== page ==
Hi friend. Thanks for spending a moment with me in my corner. I know you’re busy. But you’re also curious, so instead of forcing you to hold your breath for the next 700 words, I’m going to tell you what visionaries do: they set goals.
Yes, I too have been the person who said she was not “into New Year’s Resolutions.” I’m still kind of not thanks to the huge stigma around that term. If you ask someone if they made any New Year’s Resolutions then they’ typically balk and say they don’t “do that thing.” But let’s not get stuck on resolutions, because goals are not the same thing, and they are what make a visionary a visionary.
The definition of a goal, according to one of those dictionary sites on the Internet, is:
The object of a person’s ambition or effort; an aim or desired result
Are goals really so terrible? Is it such a bad thing to work towards something?
Sorry, I don’t mean to get harsh, but I have a lot of dear people in my life that just kind of skate on by and take it day-by-day. So I know that’s a thing. And no, it’s not wrong to live in the moment. The moment is all you have. But you also have the risk of staying in the moment and not really moving anywhere. Unless you’re one of those lucky ones with opportunities falling down all around them. If you are, you can choose to ignore this post. But since most of us work hard for what we get, so please feel free to keep on reading.
So, what is the point of making goals?
Glad you asked. The point of making goals is not just to achieve the goals, because—news flash—that doesn’t always happen. But the several reasons I will gladly list below will hopefully get you thinking:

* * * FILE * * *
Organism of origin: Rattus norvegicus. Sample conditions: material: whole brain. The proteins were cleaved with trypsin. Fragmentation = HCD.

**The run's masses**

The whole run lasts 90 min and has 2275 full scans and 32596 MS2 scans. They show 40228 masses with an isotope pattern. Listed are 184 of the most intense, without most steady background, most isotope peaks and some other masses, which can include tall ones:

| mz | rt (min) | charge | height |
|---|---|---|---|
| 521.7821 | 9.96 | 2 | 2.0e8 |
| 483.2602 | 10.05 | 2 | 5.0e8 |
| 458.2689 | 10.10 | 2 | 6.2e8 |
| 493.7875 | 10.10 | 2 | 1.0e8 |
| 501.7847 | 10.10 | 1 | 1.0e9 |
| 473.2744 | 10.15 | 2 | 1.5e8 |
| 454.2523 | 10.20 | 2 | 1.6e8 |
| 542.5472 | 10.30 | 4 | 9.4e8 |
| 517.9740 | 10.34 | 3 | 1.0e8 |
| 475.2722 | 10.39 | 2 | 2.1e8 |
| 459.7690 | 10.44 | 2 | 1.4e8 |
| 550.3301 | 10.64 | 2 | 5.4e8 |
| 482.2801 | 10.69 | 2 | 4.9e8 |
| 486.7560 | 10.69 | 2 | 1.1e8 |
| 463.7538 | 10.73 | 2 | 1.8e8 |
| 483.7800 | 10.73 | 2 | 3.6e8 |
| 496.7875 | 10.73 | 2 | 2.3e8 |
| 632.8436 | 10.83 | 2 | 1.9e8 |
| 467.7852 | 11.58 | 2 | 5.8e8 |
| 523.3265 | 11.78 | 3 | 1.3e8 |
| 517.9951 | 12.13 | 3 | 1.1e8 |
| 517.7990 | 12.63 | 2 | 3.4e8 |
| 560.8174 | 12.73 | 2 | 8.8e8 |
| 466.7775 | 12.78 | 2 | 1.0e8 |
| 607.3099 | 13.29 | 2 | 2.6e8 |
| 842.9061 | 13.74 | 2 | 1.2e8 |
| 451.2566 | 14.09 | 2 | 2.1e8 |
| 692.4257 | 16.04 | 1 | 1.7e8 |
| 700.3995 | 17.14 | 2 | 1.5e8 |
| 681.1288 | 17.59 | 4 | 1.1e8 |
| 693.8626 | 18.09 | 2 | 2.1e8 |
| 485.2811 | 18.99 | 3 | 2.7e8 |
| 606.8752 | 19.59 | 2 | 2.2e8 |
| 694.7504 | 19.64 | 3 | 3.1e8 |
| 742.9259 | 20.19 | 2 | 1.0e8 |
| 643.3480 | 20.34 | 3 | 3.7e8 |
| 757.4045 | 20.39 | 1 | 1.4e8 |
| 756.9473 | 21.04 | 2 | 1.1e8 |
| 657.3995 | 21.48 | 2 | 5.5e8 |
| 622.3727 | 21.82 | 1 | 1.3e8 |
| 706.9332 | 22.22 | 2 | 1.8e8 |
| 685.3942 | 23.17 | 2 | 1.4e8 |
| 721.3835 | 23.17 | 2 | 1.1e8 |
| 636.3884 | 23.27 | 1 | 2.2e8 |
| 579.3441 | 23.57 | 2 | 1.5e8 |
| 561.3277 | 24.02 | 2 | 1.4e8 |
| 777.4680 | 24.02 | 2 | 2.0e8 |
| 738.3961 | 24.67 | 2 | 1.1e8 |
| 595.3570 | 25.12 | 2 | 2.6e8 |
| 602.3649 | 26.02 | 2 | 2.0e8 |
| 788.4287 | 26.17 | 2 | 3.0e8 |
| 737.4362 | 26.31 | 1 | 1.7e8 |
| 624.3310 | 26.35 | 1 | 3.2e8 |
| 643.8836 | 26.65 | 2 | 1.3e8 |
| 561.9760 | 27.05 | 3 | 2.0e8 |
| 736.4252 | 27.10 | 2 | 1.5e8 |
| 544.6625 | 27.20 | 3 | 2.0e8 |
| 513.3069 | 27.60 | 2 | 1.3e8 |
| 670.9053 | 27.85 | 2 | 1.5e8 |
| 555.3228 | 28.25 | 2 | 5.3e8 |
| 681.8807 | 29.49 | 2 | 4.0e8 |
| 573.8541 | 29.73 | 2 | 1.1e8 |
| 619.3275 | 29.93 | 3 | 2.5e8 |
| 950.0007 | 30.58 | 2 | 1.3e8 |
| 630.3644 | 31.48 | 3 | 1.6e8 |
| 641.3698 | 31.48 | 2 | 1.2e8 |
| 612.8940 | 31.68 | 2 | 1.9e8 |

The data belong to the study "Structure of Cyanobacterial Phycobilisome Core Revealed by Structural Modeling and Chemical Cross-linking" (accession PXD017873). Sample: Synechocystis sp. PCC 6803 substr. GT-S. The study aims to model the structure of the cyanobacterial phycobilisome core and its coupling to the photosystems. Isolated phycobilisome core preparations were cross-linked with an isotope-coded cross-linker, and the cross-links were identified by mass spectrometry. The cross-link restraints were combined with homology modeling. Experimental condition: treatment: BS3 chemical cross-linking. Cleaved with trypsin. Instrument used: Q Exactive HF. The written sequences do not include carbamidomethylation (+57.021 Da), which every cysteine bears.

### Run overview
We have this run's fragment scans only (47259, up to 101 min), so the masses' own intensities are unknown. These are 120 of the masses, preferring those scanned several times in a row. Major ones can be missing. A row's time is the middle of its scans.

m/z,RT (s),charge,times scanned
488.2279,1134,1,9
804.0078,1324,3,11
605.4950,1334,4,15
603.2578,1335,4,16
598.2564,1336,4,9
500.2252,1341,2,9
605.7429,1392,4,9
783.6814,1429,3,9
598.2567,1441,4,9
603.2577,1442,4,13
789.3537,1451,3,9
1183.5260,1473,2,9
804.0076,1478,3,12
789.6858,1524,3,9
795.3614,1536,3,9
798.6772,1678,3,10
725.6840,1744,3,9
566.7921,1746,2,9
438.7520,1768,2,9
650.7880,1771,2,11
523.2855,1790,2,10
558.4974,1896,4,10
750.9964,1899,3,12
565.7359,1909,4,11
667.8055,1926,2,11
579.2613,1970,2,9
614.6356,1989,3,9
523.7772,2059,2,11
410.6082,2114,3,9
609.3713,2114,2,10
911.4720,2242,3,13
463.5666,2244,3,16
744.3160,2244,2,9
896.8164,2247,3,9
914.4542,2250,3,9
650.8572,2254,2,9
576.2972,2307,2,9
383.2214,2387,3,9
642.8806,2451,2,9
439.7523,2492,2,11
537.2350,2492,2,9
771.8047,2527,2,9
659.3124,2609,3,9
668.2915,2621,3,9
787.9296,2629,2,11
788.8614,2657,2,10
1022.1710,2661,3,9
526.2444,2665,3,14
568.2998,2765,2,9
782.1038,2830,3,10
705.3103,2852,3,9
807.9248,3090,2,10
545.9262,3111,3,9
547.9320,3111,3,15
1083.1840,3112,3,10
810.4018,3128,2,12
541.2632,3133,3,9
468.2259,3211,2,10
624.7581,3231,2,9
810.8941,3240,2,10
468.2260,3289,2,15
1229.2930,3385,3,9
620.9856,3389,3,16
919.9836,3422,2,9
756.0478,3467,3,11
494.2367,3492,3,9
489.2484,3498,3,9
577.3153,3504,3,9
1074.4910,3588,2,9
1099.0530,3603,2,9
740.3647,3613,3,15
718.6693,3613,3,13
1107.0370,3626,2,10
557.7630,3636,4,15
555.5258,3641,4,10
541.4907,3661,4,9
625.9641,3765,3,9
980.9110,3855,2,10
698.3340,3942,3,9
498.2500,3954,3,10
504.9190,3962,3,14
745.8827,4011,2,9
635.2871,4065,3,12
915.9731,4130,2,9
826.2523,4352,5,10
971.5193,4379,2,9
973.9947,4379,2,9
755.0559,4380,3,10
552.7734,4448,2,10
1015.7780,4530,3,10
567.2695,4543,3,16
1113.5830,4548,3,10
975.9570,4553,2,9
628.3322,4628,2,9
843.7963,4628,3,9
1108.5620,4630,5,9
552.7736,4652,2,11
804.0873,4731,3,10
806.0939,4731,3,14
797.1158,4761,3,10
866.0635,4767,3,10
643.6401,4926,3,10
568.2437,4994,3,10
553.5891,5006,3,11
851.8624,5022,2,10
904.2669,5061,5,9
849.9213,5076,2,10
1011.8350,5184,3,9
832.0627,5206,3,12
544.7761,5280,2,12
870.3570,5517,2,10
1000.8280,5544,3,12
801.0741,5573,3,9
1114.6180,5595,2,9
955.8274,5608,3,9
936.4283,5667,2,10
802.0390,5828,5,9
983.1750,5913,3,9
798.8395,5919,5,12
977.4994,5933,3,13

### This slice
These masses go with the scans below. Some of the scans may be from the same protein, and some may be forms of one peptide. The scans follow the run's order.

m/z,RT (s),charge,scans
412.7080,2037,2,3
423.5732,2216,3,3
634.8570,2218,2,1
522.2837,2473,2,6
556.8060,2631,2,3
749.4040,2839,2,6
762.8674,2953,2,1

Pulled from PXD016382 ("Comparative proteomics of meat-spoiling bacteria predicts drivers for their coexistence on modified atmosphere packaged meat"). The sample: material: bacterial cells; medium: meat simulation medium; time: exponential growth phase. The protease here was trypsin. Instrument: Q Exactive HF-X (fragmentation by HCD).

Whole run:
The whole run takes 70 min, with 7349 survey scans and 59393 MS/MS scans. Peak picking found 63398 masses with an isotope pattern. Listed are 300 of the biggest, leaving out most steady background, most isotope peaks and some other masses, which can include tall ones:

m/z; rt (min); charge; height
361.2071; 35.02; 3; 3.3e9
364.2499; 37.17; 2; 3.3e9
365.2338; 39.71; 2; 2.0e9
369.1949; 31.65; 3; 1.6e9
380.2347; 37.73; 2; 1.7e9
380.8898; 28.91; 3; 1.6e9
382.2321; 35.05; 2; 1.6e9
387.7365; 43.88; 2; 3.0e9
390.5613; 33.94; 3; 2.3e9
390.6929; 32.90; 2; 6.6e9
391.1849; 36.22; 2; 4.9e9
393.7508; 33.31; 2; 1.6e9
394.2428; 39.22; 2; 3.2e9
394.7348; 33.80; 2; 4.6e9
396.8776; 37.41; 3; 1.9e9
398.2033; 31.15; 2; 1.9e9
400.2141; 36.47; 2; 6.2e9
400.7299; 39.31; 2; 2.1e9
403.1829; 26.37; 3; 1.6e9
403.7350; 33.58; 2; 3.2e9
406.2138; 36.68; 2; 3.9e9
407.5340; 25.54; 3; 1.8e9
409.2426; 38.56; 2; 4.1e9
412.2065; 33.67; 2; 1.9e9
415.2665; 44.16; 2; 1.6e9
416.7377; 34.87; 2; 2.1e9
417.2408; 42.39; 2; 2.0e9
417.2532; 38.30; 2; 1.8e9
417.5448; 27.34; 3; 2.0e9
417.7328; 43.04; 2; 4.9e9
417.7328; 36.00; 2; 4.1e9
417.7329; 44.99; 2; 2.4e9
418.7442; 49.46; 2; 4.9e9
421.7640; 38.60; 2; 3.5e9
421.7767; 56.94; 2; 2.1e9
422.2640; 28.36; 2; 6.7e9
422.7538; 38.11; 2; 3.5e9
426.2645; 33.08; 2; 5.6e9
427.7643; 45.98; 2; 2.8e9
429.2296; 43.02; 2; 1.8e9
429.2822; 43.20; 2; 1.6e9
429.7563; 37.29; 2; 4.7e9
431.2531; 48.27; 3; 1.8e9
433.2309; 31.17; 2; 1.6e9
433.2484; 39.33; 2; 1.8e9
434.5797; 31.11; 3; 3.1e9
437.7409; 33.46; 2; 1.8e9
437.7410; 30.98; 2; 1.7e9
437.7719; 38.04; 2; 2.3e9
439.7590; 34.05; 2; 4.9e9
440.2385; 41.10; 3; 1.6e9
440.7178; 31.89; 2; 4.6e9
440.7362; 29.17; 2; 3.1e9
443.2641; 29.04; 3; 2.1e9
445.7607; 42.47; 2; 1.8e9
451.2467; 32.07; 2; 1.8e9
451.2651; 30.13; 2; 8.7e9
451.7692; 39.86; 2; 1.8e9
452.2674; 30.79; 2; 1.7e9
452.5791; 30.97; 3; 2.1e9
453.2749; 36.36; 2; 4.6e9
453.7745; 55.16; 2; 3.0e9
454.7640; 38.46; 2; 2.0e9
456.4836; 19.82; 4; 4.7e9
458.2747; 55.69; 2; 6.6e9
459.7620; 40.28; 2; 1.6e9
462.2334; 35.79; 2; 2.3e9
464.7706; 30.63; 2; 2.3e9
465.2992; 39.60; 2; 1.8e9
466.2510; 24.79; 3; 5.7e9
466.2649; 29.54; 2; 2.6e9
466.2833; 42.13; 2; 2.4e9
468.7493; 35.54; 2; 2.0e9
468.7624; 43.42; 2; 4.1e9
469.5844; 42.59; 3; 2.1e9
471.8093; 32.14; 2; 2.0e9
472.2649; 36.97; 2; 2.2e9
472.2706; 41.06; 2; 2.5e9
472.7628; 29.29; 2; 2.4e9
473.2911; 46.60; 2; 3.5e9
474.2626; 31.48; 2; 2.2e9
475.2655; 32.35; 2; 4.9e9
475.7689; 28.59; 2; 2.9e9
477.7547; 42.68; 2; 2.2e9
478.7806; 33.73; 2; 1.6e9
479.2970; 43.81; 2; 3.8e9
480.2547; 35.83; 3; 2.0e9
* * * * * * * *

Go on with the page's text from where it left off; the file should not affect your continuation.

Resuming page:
- You learn about yourself as a person. Setting a goal and working towards that goals entails constant evaluation, learning what works for you and where you struggle. At the end of this journey you’ll know how you tick. You’ll learn what works for you and what doesn’t. For example: I set a goal to run once a week for two months and I learned that I hate running. Actually, I was strongly reminded. I also learned that even though I hate running I was still out doing it, because it was a way my honey would exercise. Though he is a much better runner than me, so the whole experience is rather interesting.
- You learn flexibility. If we knew back when we were setting the goal what we know now, we may never have set the goal the way we did. Life circumstances change and we can’t always chug along in the way we started out. But we reevaluate along the way and tweak little bits. We may find at the end of the road that we didn’t end up where we thought we would, but the new landing spot is pretty nice, too.
- You learn about success and failure. Y’all need to be willing to fail. I think that’s why a lot of people are anti-goals. They just assume they’ll fail, so what’s the point? And you might. I’m not going to lie to you. But it’s not just success that makes you stronger. Actually, success doesn’t really make you stronger—that’s just a nice cherry on top of an ice cold, towering, chocolate sundae (I’m on Whole30 right now, can you tell?)—it’s the failures that you learn from, the humility you gain, and the community you find when others can admit to you that “yeah, I suck at that, too.”
- You may actually achieve something, and be all the better for it. When I did my tiny little Kickstarter campaign last fall, I had so many sleepless nights I don’t know how I’m walking around even now. It got funded last minute thanks to family, friends, and random strangers on the Internet. That little success taught me that maybe I could actually do these incredible things others do. It gave me a little more confidence to keep going, to keep building my business, and to keep setting more goals. Those stress ulcers, in the end, were worth it. Well, I mean, kind of.
Have I convinced you? That’s fine if I haven’t, because I think at least I reminded myself why I should continue to aim towards something. Goals help to refine us, teach us, and help up accomplish incredible things.